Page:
To which state Rep. Dotie Joseph, a Democrat, responded: “I think to change the law that exists you would repeal it, not just put another one that contravenes it, but what do I know? I’m just a lawyer.”
Another potential lawsuit could be on free speech grounds. Though the new law does not specifically mention Disney or Reedy Creek, Florida Republicans publicly said the law was in response to the company’s criticism of the “Parental Rights in Education” bill, which critics have termed the “Don’t Say Gay” bill.
That state legislation, signed into law last month, prohibits schools from teaching children about sexual orientation or gender identity “in a manner that is not age-appropriate or developmentally appropriate.” After an employee uproar, Disney stated that the company’s goal was for the law to be repealed or struck down in the courts, earning the enmity of right-wing lawmakers.
“They are a California company that is a guest in the state of Florida,” Fine said on CNN last week. “And they are a guest that has had special privileges that no other company has had. If you want special privileges, you’d better be on your best behavior.”
Disney could sue and argue that the law was an unconstitutional punishment for corporate political speech.
“All of this boils down to a spiteful Disney approach that (Republicans) didn’t like what Disney had the freedom of speech to say,” Stewart said. “People have freedom of speech, so do corporations. They’re not excluded from having freedom of speech.”
Finally, Disney might not even be the only one to sue the state. Tax attorney Jacob Schumer argued that Florida had promised Reedy Creek bondholders that the state wouldn’t interfere with the district’s bonds. Dissolving Reedy Creek would violate this contractual agreement, he argued.
“Florida simply cannot promise to prospective bondholders that it won’t interfere with Reedy Creek, and then dissolve Reedy Creek,” he wrote on BloombergTax.com.
Reedy Creek itself highlighted this issue in a statement to bondholders last week, prior to the law’s signing. Citing that aspect of the law, the district said it expects to continue business as usual.
“In light of the State of Florida’s pledge to the District’s bondholders, Reedy Creek expects to explore its options while continuing its present operations, including levying and collecting its ad valorem taxes and collecting its utility revenues, paying debt service on its ad valorem tax bonds and utility revenue bonds, complying with its bond covenants and operating and maintaining its properties,” Reedy Creek said.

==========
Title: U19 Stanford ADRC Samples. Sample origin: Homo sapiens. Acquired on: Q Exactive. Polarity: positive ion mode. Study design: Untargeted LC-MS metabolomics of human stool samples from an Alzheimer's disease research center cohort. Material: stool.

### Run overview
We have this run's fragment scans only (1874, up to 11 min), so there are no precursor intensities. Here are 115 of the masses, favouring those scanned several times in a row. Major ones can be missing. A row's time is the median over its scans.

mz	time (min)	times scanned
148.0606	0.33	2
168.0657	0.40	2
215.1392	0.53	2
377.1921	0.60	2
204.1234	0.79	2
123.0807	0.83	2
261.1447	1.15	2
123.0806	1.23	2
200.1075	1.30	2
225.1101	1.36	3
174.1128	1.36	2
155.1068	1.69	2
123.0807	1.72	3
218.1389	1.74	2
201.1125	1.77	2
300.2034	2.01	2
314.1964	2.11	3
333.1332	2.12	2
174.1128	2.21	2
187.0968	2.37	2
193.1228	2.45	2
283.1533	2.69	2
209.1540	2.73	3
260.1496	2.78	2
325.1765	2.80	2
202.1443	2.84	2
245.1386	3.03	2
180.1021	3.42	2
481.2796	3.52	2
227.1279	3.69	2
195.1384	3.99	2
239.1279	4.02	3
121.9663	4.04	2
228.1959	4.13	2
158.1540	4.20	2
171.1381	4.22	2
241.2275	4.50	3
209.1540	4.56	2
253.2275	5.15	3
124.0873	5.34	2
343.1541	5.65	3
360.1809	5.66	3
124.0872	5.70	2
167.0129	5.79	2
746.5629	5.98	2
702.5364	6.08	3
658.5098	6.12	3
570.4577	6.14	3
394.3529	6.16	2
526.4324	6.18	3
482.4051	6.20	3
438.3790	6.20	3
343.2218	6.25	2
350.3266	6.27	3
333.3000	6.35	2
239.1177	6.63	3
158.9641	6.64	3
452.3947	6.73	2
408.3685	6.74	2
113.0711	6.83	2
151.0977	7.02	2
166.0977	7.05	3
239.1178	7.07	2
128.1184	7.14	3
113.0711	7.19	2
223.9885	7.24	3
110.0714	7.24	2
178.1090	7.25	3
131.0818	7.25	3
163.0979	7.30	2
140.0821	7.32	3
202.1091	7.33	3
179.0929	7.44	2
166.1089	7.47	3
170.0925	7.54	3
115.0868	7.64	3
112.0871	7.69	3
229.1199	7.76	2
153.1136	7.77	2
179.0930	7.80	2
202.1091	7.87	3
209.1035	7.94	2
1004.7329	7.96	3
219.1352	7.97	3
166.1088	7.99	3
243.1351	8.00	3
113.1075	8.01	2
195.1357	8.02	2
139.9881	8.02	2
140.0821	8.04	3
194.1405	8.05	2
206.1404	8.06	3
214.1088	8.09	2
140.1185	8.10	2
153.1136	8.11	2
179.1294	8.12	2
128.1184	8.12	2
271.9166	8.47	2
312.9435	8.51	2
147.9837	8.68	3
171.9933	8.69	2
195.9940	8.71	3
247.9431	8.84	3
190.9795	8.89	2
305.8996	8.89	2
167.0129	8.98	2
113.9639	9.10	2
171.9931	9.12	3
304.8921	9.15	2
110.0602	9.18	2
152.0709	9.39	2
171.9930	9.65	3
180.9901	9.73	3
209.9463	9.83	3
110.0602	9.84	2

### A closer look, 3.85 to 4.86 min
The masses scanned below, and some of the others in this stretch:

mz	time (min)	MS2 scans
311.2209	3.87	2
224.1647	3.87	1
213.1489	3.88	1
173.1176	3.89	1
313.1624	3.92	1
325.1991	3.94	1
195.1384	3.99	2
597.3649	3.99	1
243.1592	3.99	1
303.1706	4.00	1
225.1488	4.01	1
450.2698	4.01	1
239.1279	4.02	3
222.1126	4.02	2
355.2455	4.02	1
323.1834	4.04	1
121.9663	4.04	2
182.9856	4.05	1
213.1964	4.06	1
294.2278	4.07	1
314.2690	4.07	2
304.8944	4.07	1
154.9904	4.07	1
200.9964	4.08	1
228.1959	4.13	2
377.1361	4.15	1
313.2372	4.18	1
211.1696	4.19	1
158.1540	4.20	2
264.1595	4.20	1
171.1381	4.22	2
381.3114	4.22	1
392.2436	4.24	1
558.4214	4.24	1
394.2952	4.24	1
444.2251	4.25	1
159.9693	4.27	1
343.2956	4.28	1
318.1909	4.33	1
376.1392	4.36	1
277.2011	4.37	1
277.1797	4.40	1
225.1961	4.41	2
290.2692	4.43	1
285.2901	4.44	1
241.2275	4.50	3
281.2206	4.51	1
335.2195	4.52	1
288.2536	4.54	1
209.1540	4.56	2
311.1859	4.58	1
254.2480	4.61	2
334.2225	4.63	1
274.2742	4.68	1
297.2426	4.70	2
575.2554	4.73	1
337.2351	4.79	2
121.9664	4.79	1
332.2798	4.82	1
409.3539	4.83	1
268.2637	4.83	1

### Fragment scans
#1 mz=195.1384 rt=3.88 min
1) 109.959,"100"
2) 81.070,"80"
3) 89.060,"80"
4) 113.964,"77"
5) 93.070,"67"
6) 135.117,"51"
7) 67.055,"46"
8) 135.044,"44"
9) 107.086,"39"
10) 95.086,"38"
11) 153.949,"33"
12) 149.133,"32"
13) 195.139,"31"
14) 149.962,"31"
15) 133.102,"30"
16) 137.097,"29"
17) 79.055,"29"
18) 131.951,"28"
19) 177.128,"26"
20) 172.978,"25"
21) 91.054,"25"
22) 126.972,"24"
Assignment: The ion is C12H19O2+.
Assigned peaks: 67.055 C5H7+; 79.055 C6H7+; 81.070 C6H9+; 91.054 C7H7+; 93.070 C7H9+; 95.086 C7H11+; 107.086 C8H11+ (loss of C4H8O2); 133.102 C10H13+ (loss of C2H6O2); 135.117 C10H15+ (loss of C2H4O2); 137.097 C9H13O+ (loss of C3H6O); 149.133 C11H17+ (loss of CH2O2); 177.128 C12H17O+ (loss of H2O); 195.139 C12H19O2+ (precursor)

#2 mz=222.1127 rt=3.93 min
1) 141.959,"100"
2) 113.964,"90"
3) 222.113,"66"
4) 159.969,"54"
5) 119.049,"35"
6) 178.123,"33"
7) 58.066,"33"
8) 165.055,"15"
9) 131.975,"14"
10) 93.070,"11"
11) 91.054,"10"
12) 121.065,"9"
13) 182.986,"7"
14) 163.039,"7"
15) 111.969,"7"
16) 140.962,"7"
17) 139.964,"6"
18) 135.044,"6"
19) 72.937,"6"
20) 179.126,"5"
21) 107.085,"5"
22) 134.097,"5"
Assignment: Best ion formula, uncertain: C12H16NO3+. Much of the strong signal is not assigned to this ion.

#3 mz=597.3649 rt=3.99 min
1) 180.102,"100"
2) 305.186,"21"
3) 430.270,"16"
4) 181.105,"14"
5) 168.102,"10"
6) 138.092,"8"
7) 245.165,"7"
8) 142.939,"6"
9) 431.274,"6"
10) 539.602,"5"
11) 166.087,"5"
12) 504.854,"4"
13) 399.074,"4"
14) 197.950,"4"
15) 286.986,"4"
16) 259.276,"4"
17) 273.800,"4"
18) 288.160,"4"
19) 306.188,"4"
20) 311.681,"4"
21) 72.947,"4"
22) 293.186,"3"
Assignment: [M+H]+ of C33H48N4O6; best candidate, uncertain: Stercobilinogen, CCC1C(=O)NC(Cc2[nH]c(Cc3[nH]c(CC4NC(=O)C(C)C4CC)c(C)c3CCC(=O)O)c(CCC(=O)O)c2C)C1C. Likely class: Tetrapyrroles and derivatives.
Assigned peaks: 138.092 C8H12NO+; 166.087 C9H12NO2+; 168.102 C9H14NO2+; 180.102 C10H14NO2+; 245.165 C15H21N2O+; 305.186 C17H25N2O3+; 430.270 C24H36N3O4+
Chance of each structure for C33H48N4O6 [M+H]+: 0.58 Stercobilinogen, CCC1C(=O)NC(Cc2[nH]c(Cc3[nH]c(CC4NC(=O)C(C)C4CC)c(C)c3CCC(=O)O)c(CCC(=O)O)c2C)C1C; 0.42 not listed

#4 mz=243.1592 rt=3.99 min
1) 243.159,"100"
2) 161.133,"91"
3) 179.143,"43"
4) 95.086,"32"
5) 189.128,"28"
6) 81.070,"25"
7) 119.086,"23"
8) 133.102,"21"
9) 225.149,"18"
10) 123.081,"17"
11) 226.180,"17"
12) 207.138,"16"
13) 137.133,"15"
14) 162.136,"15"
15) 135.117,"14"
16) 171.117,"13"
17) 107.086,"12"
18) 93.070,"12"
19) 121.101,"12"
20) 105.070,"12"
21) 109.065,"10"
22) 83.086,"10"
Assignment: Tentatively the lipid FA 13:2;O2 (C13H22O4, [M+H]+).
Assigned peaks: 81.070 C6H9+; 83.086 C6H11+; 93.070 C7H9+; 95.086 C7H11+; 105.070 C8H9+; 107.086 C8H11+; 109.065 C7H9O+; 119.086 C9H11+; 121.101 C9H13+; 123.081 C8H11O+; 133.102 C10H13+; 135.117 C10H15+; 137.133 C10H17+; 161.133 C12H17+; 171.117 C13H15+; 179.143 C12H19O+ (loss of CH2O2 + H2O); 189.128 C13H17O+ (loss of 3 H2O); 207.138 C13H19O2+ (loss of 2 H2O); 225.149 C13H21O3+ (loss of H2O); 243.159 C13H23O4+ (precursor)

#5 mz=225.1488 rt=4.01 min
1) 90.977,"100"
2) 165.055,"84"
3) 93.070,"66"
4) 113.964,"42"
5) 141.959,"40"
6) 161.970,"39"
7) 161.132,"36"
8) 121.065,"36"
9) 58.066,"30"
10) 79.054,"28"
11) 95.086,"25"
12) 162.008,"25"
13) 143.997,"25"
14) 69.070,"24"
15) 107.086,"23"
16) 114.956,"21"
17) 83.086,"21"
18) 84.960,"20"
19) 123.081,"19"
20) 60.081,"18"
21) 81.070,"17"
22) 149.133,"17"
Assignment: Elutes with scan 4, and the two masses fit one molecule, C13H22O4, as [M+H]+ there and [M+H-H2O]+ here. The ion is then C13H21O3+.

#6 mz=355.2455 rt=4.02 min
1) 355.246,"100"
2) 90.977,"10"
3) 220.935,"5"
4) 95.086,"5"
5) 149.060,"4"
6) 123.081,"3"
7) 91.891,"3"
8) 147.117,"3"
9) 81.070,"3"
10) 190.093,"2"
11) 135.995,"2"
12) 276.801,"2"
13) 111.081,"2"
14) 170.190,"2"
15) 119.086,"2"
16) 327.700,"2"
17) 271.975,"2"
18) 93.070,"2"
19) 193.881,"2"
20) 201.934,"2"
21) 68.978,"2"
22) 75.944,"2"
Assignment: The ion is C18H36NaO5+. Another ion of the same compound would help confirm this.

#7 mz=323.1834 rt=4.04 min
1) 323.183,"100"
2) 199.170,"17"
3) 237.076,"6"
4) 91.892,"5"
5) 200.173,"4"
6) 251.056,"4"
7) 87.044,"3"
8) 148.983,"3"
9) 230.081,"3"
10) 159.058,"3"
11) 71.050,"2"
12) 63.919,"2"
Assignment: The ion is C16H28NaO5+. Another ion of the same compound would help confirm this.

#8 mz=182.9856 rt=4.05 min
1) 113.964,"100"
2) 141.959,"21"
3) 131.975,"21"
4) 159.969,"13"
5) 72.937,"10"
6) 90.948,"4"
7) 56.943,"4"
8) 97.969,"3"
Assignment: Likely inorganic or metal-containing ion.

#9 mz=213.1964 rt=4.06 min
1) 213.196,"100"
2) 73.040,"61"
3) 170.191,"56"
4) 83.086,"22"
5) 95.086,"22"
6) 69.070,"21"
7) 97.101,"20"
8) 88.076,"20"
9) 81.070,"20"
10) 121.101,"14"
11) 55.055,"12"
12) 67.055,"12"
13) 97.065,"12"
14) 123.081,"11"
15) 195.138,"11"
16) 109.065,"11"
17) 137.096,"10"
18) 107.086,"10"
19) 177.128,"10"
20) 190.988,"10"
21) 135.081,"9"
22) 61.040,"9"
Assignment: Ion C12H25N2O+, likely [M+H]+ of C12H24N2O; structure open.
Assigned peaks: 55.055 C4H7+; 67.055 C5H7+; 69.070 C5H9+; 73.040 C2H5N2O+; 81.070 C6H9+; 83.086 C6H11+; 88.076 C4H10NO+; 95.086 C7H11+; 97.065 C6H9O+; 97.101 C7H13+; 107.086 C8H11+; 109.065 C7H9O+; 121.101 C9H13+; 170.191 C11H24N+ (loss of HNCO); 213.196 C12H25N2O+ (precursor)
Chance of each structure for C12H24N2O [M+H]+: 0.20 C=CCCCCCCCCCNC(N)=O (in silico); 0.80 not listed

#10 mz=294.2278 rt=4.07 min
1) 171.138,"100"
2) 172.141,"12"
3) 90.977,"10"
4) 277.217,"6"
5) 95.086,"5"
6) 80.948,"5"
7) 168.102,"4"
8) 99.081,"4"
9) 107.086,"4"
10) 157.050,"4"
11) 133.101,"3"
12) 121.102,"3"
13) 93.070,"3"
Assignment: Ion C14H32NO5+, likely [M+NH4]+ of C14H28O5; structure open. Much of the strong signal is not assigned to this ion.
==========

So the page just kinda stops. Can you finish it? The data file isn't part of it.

Fitch Ratings, the credit rating agency, put Reedy Creek on “Negative Watch,” meaning that there is a potential for the rating on their debt to be downgraded. Analyst Michael Rinaldi told CNN the uncertainty of the law was to blame, as the two-page bill did not lay out the process of what happens to nearly $1 billion in debt when the district is dissolved.
“We’re in no man’s land with respect to where things go,” he said.
Option 3: Disney and Florida renegotiate a new special district
The final path ahead – and the one that most lawmakers and experts mentioned – is that Disney and Florida renegotiate terms on a new special district with more limited powers the day that Reedy Creek dissolves.
The law passed last week explicitly allows for just such an agreement. “An independent special district affected by this subsection may be reestablished on or after June 1, 2023,” the law states.
DeSantis said as much on Monday, saying that the dissolution bill passed last week is “the first step in what’s going to be a process to make sure that Disney should not run its own government.”
He insisted that Disney would still pay taxes and its debts.
“Trust me, under no circumstances will Disney not pay its fair share of taxes,” he said.
“Under no circumstances will Disney be able to not pay its debts. We will make sure of that,” he added.
Stewart said they could renegotiate on small things, such as ensuring Disney does not start fracking or build a nuclear power plant in the special district. That would allow Disney to keep most of its powers while also allowing DeSantis to maintain his right-wing credibility.
“I don’t think that anybody is going to go the full route of dissolving Reedy Creek,” she said. “There may be a couple of things we can do (to negotiate). Whether that will be enough for the governor to save face with, I don’t know. I can’t read his mind. Nobody can.”
Wilking, the tax policy expert, said that any negotiation on the special district misses the broader issues at play: The culture wars have come for big business.
“The bigger issue really is this idea that DeSantis and the Florida legislature are willing to really go head-to-head with these really large and locally significant businesses in order to prosecute their preferred cultural agenda,” she said. “That’s the real story in my opinion. The taxes are less important than the loss of control for Disney.”